“We’d talk about what our kids were going through and what their friends were going through and all the rest of it, and so many conversations would end with, ‘Oh my god, there’s a book in this, isn’t there?'” says Wilcox.
“But we had to think about what the approach would be. You could start out just as a funny list of things – you know, gee aren’t teenagers fun or crazy or difficult or whatever – but we realised there’s also plenty of people going through a pretty perplexing time of it, and often very dark times.
“So we think of this as a companion – to that moment your darling little primary school child, who has been so sweet up until now, suddenly turns surly or argumentative, or comes home with ideas, fashions, wants and needs that don’t resemble that child you thought you knew all these years.”
Both authors came to the book from differing perspectives – Macdonald with kids just entering the maelstrom of teenhood, while Wilcox’s kids had just finished high school. She recalls the moment the usual family routine – have dinner, put the kids to bed, enjoy some quiet time with her partner and/or TV – was upended.
“Suddenly it’s 10pm and the kids are still around, having an argument about something or other. You kind of go, ‘When did we go from having a family with children to being a sharehouse with opinionated people?'” she laughs. “So you’ve got to be a lot more conscious of demanding your own mental space. It’s like, ‘OK, it’s 10 o’clock now, I’m off the job.'”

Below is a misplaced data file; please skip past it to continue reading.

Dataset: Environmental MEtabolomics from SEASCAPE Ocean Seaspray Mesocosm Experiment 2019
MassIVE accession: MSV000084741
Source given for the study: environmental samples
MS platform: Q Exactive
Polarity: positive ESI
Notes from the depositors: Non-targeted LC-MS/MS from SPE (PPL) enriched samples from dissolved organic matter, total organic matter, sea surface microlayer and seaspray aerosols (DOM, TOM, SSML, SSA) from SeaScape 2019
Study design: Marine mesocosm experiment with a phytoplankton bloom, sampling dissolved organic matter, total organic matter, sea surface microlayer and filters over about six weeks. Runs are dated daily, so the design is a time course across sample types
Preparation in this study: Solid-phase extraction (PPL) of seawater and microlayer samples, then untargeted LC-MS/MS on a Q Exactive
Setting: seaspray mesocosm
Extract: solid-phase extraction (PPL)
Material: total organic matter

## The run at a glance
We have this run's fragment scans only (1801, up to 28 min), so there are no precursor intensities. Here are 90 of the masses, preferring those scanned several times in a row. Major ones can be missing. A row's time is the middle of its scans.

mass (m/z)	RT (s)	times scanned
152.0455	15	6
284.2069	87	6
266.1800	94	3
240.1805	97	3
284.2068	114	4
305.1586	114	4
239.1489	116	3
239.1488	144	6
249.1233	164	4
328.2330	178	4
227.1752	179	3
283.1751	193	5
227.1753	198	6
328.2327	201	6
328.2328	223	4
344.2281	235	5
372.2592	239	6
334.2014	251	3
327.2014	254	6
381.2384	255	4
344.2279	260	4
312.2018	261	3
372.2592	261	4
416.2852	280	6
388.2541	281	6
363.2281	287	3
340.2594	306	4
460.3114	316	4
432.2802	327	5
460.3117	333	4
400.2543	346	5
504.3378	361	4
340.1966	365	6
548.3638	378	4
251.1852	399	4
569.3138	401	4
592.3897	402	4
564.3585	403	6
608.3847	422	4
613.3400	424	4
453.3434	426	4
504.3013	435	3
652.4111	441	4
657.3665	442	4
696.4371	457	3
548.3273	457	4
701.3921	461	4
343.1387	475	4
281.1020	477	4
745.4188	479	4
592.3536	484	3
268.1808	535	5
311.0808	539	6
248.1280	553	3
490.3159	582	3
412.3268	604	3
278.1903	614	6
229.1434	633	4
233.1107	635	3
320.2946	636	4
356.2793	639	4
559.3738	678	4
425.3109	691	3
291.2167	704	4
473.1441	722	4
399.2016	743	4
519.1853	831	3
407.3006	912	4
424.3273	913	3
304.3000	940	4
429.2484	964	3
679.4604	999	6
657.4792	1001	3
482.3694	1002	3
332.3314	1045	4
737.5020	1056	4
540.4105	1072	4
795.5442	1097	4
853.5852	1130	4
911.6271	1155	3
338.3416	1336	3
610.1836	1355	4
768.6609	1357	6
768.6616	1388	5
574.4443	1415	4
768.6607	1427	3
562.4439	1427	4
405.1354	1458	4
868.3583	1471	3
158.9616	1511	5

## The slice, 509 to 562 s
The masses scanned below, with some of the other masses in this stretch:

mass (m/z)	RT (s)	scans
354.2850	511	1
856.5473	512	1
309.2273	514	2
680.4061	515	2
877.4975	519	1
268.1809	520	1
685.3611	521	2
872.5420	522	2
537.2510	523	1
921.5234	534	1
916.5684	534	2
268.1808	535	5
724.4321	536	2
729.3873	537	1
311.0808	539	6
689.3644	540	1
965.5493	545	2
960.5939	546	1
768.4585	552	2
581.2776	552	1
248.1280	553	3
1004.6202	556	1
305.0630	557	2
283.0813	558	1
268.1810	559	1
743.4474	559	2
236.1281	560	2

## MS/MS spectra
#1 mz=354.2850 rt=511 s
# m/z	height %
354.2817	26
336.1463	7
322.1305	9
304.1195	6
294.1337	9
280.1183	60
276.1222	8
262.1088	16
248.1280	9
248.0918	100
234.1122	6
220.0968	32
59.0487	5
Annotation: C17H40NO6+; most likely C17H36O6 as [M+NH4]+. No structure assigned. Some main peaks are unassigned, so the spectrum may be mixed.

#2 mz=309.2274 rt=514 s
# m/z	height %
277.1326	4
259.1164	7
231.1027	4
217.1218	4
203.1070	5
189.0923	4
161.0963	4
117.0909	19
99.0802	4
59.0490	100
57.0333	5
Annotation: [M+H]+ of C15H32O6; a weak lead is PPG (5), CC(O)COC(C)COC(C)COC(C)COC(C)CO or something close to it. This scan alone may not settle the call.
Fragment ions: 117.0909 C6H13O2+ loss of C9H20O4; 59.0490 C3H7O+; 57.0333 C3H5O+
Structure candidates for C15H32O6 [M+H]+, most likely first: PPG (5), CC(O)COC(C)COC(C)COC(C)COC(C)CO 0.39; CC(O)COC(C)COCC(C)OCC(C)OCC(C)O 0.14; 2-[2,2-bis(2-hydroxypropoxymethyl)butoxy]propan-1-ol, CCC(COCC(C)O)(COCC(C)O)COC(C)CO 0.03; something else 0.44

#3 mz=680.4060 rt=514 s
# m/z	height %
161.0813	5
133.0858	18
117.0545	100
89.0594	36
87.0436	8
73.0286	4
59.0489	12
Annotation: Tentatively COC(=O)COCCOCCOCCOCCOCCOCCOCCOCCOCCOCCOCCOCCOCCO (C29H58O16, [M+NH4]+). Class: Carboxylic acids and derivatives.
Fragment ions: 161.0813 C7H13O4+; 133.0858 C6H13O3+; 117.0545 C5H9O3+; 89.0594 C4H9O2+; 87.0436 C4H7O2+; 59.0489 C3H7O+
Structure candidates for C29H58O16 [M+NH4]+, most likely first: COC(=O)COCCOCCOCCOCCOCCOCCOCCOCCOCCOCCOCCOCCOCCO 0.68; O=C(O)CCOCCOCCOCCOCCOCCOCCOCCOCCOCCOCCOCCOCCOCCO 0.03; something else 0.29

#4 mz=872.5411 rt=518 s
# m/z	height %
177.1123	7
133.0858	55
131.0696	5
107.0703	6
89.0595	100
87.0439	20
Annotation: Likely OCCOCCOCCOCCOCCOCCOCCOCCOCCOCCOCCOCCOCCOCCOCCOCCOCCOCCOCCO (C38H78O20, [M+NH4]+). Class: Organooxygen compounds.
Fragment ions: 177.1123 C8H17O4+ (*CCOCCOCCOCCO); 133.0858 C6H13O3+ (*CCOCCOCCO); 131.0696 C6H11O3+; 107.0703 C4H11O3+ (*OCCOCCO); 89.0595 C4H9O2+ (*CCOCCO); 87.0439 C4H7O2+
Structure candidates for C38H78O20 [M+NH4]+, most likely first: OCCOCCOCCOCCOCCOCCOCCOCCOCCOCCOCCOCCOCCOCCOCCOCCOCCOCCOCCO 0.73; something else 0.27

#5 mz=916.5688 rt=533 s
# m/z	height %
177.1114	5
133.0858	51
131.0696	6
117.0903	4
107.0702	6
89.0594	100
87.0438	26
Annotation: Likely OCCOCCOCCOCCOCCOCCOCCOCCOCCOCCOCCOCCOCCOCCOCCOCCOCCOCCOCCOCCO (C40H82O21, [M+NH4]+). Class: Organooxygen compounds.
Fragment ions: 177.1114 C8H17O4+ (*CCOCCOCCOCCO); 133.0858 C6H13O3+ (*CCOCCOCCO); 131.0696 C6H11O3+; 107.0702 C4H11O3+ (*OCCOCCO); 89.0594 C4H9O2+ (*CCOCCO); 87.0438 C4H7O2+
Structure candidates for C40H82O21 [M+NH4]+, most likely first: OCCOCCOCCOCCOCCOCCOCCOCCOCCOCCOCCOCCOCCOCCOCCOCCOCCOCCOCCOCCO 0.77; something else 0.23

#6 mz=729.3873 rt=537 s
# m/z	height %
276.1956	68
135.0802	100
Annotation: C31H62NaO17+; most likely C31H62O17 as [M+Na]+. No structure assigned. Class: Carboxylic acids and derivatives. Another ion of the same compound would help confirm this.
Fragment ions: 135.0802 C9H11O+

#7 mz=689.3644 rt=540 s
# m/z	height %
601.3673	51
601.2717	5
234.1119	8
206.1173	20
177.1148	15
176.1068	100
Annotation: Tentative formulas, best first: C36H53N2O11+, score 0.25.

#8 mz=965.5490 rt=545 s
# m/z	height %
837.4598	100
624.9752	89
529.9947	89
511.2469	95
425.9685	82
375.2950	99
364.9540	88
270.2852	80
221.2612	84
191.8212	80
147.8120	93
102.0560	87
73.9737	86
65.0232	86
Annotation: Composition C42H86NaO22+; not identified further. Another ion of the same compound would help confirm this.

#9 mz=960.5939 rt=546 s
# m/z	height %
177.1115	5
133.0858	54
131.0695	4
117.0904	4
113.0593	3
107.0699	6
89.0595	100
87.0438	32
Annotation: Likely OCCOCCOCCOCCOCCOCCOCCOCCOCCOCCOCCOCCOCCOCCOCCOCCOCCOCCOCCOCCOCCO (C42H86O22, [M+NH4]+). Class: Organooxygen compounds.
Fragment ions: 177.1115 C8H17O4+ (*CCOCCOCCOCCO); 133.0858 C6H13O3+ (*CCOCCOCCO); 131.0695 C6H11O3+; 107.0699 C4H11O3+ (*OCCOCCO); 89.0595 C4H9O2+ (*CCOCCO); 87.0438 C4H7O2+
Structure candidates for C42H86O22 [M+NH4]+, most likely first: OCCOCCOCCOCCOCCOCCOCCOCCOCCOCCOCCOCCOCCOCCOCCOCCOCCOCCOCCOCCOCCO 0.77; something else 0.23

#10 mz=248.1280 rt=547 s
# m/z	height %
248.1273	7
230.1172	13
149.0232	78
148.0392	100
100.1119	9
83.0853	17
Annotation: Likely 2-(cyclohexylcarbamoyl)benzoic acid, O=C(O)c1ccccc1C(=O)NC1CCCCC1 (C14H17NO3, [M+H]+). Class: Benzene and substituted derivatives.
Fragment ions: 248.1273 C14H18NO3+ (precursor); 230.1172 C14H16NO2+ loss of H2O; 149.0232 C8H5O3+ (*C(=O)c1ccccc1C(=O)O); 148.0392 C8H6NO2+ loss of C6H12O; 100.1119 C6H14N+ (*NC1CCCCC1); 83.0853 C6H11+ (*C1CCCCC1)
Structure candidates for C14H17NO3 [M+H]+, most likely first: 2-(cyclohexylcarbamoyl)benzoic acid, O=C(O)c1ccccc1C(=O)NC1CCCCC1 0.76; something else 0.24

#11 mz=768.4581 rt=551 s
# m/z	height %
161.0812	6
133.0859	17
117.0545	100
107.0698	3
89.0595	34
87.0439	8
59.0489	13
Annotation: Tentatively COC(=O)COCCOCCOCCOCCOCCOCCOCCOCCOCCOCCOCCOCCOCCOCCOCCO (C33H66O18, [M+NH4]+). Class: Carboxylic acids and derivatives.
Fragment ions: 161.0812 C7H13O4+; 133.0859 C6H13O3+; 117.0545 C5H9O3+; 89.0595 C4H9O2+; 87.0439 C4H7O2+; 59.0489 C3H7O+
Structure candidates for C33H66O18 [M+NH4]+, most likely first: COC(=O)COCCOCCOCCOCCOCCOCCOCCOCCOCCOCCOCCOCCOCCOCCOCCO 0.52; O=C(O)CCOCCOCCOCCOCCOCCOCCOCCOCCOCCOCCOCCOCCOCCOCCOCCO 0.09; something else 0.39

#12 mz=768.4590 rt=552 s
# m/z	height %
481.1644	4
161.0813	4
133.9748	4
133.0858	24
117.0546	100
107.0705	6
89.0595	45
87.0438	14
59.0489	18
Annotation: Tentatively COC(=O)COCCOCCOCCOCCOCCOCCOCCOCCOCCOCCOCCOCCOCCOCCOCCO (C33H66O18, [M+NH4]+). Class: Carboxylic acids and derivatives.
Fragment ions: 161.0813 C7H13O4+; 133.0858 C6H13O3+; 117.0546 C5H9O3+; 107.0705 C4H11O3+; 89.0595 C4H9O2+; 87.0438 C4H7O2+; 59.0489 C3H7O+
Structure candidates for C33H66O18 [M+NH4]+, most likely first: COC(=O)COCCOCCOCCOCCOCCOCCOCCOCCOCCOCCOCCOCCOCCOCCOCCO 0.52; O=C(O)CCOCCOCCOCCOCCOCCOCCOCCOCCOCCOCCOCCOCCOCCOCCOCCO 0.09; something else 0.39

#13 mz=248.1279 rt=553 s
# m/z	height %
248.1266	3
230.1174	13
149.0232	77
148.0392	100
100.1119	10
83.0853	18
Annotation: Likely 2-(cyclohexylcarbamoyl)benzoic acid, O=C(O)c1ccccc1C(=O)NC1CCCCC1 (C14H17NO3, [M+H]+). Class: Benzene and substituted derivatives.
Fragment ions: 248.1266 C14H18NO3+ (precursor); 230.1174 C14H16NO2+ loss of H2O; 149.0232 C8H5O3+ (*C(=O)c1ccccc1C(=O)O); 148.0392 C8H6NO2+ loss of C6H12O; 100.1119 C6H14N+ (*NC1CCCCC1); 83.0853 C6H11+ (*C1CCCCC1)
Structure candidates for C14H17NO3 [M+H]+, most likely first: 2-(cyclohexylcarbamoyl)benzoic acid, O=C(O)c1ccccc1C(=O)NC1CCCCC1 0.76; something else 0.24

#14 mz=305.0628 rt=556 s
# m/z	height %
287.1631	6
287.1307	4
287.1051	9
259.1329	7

For all its sly inter-generational ribbing, Wilcox says the book is “written with a great deal of affection”.
“Sarah and I talked about that a lot,” she says. “We’ve been so impressed by the young kids we know – watching them become smart, thoughtful and engaged, wanting to go to climate rallies and things like that… You cannot anticipate at all who they will be, and there’s this whole sort of becoming of a mature person that is quite amazing. But it can also be a bit alarming at times. Each dog-walk would bring its own ‘Oh, you wouldn’t believe what happened last night!’ stories.”
She hopes the book might echo the support both felt during those daily catch-ups.
“We’ve both been through some tricky times, mental health and the rest of it, the ‘tunnel’, I call it, of adolescence,” says Wilcox. “It can be a dark tunnel, and it’s really good to have a bit of insight and a bit of support to help you bring your kids through the other side.”
So… You’re Having a Teenager: An A-Z of Adolescence from Argumentative to Zits is out now through Murdoch Books.
Robert Moran is a culture reporter at The Sydney Morning Herald and The Age